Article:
In short, through history you can practice walking a mile in another’s shoes without the emotional charge, and then by exercising that muscle it becomes easier to take that to contemporary issues.
And why Renaissance England?
Well, first because I love it. But second, because so many of the issues that 16th century England were dealing with are applicable today. Fear of an influx of foreign immigrants that are a threat to the native population. Worry about unfair trade agreements. Excitement over new technology, and new ways of easily disseminating information to the masses without the need of an elite class of scholars to curate and distribute the information. The creation of a military state with new weaponry never before seen. Sound familiar? Talk to me about the wave of European immigrants, the English wool trade, the printing press, and the iron industry.
Okay Heather, that makes sense. I get it. History repeats itself. But who are you, anyway?
I was born and bred in Amish Country Pennsylvania (though I’m not Amish and never have been), and I have lived in lots of places including Nashville, Los Angeles, London, New York, and Spain. My first job in high school was as a student docent at Rock Ford Plantation, the Georgian home of General Edward Hand, Washington’s Adjutant General during the Revolution. I still have most of the 45 minute tour memorized, almost 25 years on.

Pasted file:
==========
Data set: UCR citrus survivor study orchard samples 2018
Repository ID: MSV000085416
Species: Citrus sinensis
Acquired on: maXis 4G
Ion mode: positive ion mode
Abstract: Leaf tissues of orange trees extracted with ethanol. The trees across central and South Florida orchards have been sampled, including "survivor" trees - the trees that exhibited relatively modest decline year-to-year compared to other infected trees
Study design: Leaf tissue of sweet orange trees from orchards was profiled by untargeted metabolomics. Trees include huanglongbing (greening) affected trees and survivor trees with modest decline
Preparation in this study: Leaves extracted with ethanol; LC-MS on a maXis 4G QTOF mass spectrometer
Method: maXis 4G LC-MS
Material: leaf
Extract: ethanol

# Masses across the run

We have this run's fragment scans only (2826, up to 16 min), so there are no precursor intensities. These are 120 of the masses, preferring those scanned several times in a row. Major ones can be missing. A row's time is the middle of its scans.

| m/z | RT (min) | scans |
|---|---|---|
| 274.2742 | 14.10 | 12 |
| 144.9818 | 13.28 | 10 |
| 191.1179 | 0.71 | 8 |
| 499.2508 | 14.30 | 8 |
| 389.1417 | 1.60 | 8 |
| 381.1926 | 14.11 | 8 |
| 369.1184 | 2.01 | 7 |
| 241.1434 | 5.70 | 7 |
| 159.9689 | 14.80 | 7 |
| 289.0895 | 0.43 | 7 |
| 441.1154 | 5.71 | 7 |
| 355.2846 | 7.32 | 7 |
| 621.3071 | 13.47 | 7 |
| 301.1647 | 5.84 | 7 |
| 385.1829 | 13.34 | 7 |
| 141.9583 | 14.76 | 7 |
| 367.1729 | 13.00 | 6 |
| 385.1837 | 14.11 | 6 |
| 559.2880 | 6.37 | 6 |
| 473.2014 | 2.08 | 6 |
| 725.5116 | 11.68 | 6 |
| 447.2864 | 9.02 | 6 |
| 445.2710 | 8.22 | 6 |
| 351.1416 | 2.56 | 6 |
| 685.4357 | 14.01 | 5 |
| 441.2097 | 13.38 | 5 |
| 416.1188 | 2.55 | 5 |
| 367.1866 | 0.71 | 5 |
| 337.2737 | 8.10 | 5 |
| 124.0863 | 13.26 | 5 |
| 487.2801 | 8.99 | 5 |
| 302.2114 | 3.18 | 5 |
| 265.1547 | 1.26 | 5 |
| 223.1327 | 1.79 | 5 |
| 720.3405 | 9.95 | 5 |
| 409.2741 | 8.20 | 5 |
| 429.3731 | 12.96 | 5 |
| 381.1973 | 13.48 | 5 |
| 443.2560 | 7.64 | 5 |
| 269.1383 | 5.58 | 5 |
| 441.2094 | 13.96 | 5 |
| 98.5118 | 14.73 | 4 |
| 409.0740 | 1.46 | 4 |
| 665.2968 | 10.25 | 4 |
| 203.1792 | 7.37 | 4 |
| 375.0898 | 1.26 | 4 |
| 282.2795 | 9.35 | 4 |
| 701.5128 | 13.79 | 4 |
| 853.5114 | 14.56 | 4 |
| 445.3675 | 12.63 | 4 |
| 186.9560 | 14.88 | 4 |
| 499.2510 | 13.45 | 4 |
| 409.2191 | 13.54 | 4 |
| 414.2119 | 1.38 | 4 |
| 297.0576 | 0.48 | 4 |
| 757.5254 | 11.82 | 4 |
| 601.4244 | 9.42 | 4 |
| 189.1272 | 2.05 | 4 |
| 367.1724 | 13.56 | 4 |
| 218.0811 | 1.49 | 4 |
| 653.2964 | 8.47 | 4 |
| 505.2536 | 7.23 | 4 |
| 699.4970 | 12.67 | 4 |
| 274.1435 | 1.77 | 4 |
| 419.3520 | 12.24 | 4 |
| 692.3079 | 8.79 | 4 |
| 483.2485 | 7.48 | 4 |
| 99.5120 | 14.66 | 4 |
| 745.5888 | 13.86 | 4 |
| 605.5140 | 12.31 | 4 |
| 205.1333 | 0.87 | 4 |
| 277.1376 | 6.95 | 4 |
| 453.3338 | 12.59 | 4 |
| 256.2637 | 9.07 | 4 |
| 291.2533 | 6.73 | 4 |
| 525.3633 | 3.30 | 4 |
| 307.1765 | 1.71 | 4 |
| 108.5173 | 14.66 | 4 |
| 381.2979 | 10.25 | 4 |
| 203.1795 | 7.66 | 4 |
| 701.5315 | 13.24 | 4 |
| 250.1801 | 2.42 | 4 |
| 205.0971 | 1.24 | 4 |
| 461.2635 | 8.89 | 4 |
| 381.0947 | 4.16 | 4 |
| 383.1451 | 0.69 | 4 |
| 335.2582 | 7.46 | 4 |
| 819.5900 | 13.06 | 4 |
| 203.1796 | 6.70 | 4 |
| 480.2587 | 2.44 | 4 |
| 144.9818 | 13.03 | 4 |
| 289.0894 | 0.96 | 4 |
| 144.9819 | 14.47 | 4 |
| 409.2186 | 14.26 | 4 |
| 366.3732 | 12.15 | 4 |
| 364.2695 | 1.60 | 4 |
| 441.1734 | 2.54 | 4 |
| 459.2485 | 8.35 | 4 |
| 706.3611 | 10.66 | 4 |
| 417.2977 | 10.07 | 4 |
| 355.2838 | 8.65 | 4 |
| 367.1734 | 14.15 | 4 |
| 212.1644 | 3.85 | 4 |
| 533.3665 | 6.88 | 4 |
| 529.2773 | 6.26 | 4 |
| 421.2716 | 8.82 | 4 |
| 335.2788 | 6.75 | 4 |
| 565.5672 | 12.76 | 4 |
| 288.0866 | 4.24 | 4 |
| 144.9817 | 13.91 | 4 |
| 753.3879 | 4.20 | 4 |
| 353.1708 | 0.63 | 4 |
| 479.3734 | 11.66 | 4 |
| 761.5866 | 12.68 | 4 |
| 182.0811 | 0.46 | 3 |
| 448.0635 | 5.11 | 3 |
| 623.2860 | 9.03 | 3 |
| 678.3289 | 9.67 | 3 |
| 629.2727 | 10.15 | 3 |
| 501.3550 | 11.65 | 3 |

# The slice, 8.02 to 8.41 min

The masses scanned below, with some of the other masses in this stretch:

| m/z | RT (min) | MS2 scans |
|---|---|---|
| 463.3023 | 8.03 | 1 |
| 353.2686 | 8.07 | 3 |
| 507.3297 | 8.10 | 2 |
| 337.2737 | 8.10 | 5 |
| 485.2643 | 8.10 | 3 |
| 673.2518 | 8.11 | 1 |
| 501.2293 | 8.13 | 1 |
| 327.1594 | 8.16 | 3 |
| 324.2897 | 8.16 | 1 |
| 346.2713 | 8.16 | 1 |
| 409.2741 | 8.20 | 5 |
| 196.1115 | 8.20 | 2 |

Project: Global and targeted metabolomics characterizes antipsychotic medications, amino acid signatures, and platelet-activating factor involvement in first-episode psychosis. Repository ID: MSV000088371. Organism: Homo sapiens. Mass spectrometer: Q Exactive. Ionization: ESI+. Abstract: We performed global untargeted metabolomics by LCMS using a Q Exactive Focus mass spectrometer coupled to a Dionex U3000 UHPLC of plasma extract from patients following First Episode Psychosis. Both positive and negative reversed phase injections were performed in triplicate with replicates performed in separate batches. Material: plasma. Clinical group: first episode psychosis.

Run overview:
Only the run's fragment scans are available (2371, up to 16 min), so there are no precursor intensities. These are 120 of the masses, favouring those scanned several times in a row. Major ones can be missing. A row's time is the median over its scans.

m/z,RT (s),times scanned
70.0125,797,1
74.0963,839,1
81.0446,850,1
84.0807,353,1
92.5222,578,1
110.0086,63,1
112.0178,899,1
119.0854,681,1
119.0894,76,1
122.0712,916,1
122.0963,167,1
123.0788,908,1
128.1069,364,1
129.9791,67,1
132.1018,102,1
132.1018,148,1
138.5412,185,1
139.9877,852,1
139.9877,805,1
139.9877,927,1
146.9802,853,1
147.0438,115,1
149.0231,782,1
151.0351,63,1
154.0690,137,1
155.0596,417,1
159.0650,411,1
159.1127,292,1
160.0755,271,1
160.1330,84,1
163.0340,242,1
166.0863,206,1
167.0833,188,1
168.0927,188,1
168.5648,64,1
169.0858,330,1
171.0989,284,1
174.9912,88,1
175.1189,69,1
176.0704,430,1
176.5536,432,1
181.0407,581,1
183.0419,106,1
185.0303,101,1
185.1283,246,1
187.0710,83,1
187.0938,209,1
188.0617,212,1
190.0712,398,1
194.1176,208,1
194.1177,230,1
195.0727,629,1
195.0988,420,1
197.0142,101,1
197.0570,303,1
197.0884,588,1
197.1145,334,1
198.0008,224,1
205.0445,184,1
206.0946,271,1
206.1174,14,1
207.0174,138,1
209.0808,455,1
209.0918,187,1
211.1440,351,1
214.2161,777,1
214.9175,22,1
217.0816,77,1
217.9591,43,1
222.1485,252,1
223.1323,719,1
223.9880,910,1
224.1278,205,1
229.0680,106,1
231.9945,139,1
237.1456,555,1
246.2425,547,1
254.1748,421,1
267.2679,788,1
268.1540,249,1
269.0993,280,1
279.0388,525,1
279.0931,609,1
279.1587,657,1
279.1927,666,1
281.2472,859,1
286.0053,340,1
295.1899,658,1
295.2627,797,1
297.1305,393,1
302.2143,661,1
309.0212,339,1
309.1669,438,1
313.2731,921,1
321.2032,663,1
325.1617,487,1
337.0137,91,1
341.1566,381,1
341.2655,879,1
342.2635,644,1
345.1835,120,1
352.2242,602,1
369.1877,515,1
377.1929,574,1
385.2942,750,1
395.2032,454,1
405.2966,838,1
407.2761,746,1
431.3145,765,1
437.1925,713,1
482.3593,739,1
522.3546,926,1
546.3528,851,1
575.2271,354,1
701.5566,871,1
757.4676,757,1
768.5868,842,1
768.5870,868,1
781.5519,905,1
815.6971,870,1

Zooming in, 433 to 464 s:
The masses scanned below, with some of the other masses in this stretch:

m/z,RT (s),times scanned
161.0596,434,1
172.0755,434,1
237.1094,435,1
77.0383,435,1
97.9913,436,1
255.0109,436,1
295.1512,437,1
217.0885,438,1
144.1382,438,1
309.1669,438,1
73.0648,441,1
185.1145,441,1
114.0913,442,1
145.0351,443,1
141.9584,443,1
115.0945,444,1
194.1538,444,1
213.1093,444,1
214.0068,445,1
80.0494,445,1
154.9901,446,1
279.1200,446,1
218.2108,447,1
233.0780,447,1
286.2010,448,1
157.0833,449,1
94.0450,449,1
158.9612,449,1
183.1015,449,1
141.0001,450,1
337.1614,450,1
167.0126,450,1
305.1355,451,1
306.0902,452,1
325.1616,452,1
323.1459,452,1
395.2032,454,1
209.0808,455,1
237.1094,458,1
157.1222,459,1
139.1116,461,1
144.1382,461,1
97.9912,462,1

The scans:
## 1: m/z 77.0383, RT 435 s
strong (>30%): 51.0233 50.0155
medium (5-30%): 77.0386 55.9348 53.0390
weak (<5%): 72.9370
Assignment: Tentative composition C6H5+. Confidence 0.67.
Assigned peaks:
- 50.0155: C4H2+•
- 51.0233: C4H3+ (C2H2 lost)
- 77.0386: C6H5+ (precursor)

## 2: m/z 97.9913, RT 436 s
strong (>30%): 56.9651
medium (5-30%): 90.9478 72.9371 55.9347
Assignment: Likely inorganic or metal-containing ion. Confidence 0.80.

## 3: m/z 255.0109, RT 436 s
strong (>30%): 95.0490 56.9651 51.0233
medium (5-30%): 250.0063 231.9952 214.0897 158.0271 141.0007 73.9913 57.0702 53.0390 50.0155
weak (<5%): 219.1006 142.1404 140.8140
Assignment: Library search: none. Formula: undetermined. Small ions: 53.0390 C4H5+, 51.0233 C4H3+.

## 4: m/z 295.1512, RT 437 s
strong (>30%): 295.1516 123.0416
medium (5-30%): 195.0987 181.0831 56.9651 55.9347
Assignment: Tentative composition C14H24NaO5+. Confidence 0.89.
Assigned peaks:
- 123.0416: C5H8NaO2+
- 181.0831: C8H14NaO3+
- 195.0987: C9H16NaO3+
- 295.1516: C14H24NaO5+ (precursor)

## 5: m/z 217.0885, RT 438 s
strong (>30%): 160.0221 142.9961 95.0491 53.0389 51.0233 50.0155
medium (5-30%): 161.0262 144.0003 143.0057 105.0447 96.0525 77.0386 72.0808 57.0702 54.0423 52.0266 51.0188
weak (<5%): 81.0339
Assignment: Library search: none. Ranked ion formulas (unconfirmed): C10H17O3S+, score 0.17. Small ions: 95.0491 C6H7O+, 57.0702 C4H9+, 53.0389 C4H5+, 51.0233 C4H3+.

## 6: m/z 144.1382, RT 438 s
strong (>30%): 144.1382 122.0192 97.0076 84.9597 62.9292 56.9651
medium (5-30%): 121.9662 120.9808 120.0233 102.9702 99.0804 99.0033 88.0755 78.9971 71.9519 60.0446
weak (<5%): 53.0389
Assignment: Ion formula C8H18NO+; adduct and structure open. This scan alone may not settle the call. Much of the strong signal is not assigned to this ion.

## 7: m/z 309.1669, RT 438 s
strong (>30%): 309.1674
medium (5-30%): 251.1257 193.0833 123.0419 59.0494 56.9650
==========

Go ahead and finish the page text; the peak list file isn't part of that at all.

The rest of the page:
I really fell in love with history during the evening candlelight tours when I was alone in a room, surrounded by the personal items that had been lovingly purchased or made two hundred years ago. These people were still so close to me and could still move me; we were only separated by time. And by bridging that gap I could understand more about myself, and my world today.
I have a BA in history and am pursuing my masters in research in music and Catholic worship in Elizabethan England. When I was 24 and in love with the English choral tradition, I hopped on a plane and moved to a teeny tiny bedsit in Muswell Hill in North London. I spent my weekends throwing darts at my map of England, and wore my Young Person’s Railcard out. I immersed myself in history and music, and listening to Evensong services from Wells to Durham, and most places in between.
Professionally I spent ten years at California’s largest library consortium and then in 2015 I left to pursue podcasting full time. In addition to the podcast, I run history tours, design gorgeous planners and journals that are inspired by Tudor England, and I work with museums and historians to create ways to bring history to life online.
You can catch me occasionally on TRE Talk Radio Europe talking about historical things. Like this sample below, from July, 2017. I come on about 25 minutes in.
If you’re curious what the opening music is for the podcast – it’s John Fleagle’s Blow Northern Wynd, which you can check out on YouTube here.
When I first launched the podcast, way back in the stone ages of podcasting, there weren’t a lot of resources for intro music, and I found this one place called Magnatune, which had approximately four pieces of music that might fit. I fell in love with this music at that point, and have stuck with it!
There are lots of ways you can get in touch with me, and the podcast. I love hearing from listeners!
p: 801 6TEYSKO
y: youtube.com/hteysko (for the Tudor Minute)
Visit http://www.heatherteysko.com to find out more about me personally, and professionally.